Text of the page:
About Balkans

The Balkans (often referred to as the Balkan Peninsula although the two are not coterminous) is a geographic region of southeastern Europe. The region takes its name from the Balkan Mountains, which run through the centre of Bulgaria into eastern Serbia. The region has a combined area of 550,000 km2 (212,000 sq mi) and a population of about 55 million people.
"Balkan" comes from a Turkish word meaning "a chain of wooded mountains". The ancient Greek name for the Balkan Peninsula was the "Peninsula of Haemus”. The Balkans are also referred to as Southeastern Europe. The Balkan Peninsula may be defined as an area of southeastern Europe surrounded by water on three sides: the Adriatic Sea to the west, the Mediterranean Sea (including the Ionian and Aegean seas) to the south and the Black Sea to the east. Its northern boundary is often given as the Danube, Sava and Kupa rivers.
Countries which are geographically fully located within the Balkan peninsula: Albania, Bosnia & Herzegovina, Bulgaria, Greece, Macedonia and Montenegro. Countries which are significantly located in the peninsula: Croatia and Serbia (central part with Kosovo are on the Balkan; Vojvodina Province is on Panonian land-Central Europe). Countries which are located mostly outside the peninsula: Turkey, Slovenia and Romania.
History - The identity of the Balkans is dominated by its geographical position; historically the area was known as a crossroads of various cultures. It has been a juncture between the Latin and Greek bodies of the Roman Empire, the destination of a massive influx of pagan Slavs, an area where Orthodox and Catholic Christianity met, as well as the meeting point between Islam and Christianity. In pre-classical and classical antiquity, this region was home to Greeks, Illyrians, Paeonians, Thracians, Dacians and other ancient groups. Later the Roman Empire conquered most of the region and spread Roman culture and the Latin language but significant parts still remained under classical Greek influence. During the Middle Ages, the Balkans became the stage for a series of wars between the Byzantine, Bulgarian and Serbian Empires. Possibly the historical event that left the biggest mark on the collective memories of the peoples of the Balkans was the expansion and later fall of the Ottoman Empire. By the end of the 16th century, it had become the controlling force in the region, although it was centered around Anatolia. Many people in the Balkans and Carpathians place their greatest folk heroes in the era of either the onslaught or the retreat of the Ottoman Empire. Ottomans rulles over the most Balkan countries till the second half of 19th century. After this period the Austrohungarian Empire come in some Balkan countries, and the rest of country came independent, During the 20th century most important country on Balkan was been Yugoslavia. During the 1990s Yugoslavia was destroyed and new states has formed (Slovenia, Croatia, Bosnia, Serbia, Montenegro and Macedonia).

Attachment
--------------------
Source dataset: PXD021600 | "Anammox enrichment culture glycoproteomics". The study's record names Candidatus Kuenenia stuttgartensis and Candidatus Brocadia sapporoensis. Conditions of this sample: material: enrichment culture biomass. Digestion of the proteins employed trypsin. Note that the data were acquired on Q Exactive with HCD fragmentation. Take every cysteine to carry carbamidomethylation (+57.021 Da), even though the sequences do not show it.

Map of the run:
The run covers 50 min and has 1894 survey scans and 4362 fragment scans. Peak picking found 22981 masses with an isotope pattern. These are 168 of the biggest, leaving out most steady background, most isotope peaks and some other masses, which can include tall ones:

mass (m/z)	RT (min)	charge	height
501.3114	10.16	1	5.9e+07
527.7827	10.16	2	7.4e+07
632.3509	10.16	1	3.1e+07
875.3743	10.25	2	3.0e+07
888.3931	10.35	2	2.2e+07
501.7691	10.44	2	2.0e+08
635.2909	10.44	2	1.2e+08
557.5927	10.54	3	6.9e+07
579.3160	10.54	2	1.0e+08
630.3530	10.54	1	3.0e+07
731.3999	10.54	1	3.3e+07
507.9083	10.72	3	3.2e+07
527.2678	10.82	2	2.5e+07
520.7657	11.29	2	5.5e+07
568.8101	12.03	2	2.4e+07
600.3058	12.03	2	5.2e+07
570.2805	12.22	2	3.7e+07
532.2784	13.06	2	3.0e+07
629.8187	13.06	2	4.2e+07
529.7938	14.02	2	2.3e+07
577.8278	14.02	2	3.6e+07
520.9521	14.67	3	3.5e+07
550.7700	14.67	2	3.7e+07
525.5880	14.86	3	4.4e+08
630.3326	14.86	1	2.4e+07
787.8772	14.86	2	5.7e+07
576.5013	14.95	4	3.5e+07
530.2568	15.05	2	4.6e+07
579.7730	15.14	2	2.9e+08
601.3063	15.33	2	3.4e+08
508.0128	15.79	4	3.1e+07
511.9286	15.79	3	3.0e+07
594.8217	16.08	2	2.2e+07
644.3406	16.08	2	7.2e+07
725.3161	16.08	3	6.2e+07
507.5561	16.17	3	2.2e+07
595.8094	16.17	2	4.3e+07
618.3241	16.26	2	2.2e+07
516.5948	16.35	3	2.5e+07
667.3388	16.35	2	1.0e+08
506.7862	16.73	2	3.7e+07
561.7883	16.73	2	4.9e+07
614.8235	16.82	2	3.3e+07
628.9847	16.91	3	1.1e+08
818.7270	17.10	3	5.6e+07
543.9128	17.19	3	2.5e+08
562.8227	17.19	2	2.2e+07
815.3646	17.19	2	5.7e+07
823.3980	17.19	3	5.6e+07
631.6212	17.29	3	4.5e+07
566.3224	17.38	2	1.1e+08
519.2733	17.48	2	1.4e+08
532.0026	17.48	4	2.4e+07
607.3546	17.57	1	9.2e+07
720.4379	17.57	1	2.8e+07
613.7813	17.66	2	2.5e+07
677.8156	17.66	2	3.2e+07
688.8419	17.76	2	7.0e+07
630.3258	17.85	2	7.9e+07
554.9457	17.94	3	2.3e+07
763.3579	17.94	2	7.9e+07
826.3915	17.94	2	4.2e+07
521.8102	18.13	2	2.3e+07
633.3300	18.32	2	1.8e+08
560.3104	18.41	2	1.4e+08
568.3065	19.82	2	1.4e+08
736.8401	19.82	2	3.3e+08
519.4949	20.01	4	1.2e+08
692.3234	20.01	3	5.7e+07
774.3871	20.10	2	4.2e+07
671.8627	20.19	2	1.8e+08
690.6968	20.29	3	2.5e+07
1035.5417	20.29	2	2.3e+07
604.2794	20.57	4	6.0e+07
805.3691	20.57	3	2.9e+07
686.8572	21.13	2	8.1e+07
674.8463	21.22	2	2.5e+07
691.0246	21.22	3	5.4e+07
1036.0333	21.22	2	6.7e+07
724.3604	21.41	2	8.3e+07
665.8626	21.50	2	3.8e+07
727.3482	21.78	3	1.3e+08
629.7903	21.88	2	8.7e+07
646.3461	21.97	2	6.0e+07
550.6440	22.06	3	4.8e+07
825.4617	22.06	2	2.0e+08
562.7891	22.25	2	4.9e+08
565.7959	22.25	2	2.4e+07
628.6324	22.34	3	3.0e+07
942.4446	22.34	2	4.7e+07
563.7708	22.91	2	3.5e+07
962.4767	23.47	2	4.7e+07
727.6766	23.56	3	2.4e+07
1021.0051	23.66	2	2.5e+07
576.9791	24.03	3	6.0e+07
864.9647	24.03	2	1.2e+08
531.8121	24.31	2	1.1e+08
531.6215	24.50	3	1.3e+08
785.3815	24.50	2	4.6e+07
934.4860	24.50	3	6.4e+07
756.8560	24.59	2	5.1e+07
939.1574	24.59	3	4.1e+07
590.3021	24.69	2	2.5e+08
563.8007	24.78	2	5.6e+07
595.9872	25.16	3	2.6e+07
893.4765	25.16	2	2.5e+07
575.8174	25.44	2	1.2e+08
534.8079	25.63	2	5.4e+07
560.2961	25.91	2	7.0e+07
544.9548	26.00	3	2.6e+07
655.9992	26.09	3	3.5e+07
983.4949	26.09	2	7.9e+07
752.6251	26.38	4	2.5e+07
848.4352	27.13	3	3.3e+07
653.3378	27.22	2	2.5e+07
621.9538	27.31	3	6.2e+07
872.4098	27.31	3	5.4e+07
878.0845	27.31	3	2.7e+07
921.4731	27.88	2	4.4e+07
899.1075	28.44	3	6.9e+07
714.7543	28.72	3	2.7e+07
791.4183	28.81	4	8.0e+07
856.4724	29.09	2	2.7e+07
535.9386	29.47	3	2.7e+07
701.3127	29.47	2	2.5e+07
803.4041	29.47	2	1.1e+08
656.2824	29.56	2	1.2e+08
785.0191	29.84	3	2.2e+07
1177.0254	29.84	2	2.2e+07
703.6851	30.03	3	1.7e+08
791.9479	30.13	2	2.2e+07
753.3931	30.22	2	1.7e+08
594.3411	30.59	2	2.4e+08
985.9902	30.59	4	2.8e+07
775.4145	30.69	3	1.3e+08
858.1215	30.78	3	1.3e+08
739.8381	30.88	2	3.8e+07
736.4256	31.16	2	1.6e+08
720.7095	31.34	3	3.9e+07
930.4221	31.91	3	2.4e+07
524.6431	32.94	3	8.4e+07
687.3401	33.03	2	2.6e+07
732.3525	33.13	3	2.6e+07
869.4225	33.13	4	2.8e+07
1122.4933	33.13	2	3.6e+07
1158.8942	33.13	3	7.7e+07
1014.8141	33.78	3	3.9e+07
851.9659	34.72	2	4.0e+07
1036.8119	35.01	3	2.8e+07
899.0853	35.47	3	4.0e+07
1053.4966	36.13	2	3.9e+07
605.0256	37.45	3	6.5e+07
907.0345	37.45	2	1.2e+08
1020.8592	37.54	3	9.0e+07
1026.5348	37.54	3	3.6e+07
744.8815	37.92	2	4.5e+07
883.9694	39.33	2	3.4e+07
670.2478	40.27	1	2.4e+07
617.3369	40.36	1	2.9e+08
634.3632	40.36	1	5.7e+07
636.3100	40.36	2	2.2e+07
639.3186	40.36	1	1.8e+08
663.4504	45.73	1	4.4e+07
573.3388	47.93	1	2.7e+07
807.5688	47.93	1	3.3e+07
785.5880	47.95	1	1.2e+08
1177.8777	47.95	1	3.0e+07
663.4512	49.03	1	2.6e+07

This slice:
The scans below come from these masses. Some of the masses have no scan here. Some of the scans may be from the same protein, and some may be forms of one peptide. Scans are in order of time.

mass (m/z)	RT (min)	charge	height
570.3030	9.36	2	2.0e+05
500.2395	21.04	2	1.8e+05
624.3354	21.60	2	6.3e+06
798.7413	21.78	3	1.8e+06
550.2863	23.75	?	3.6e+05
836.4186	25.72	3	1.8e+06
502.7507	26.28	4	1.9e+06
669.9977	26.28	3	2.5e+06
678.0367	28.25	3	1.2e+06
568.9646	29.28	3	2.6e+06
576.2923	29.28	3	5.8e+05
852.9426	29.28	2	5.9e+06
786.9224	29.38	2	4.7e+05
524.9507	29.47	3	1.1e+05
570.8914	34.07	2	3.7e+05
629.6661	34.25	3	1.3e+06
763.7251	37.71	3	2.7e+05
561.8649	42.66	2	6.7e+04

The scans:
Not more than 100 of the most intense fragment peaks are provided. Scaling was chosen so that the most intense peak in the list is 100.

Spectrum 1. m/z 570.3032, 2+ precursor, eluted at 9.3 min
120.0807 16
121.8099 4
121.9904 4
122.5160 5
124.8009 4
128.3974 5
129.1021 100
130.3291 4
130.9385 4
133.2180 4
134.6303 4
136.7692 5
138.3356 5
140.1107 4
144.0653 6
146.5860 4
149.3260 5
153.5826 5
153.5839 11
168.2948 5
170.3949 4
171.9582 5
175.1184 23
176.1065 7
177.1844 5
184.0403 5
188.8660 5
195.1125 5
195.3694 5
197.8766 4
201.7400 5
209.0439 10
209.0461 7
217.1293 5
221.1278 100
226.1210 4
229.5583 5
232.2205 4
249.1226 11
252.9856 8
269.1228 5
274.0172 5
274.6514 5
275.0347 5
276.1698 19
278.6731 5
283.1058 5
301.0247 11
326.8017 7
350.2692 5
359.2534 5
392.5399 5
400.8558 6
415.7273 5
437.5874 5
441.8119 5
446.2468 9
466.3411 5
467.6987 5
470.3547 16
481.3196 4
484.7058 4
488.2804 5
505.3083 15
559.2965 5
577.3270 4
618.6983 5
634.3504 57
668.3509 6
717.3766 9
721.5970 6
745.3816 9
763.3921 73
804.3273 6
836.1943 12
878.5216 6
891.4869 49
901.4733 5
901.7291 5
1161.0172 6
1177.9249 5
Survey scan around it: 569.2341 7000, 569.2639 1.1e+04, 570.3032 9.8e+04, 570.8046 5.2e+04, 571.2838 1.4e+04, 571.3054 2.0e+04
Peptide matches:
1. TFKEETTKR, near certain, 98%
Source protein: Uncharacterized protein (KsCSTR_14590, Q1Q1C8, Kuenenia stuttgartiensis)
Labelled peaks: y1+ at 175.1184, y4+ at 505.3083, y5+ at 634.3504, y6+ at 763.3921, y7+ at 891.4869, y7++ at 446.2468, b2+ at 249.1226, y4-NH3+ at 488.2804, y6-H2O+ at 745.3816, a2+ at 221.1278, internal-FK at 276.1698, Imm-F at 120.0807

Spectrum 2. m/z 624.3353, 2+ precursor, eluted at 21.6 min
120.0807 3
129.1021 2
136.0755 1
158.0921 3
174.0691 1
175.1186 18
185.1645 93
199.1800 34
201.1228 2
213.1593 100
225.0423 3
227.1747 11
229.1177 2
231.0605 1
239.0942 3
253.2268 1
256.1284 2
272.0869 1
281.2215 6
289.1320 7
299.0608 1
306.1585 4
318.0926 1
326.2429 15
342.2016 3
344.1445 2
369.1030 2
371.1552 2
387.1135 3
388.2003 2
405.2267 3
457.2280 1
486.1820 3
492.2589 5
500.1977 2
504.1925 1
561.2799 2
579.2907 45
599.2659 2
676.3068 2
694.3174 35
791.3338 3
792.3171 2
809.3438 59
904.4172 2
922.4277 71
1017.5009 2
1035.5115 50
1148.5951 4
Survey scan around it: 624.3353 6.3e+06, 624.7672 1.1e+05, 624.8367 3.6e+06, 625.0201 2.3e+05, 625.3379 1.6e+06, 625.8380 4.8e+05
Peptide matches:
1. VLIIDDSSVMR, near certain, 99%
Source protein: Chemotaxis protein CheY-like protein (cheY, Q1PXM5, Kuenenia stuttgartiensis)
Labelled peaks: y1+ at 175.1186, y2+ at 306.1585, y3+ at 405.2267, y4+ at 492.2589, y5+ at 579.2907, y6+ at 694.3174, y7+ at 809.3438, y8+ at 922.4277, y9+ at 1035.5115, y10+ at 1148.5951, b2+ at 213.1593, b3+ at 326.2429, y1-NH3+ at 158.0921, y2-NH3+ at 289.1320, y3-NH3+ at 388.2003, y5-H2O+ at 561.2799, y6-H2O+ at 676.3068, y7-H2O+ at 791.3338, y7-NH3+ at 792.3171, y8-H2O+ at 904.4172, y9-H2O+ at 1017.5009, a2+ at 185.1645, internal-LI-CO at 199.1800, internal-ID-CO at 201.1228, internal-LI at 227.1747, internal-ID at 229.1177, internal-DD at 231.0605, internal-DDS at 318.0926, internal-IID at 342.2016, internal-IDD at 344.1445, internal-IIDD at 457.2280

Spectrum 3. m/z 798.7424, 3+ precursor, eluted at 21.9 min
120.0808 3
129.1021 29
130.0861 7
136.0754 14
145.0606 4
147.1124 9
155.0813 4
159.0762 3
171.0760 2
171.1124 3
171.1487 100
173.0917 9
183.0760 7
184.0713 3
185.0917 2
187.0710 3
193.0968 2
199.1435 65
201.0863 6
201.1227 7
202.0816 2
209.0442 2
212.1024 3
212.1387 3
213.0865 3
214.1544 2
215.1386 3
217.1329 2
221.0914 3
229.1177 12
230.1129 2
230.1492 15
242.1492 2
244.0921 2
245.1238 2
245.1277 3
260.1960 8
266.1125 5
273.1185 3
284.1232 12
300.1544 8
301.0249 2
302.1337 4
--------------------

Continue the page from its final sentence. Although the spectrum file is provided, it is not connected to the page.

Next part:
Today, Balkan is one of the most interesting part of Europe. Grate cultural and historical heritage, ethno motives, food, vines, traditions… This is Balkan in short brief! This region is still undiscovered, although turisaticki has exceptional natural and cultural-historical themes worth attention!
Map of Balkans

Online - Avio Karte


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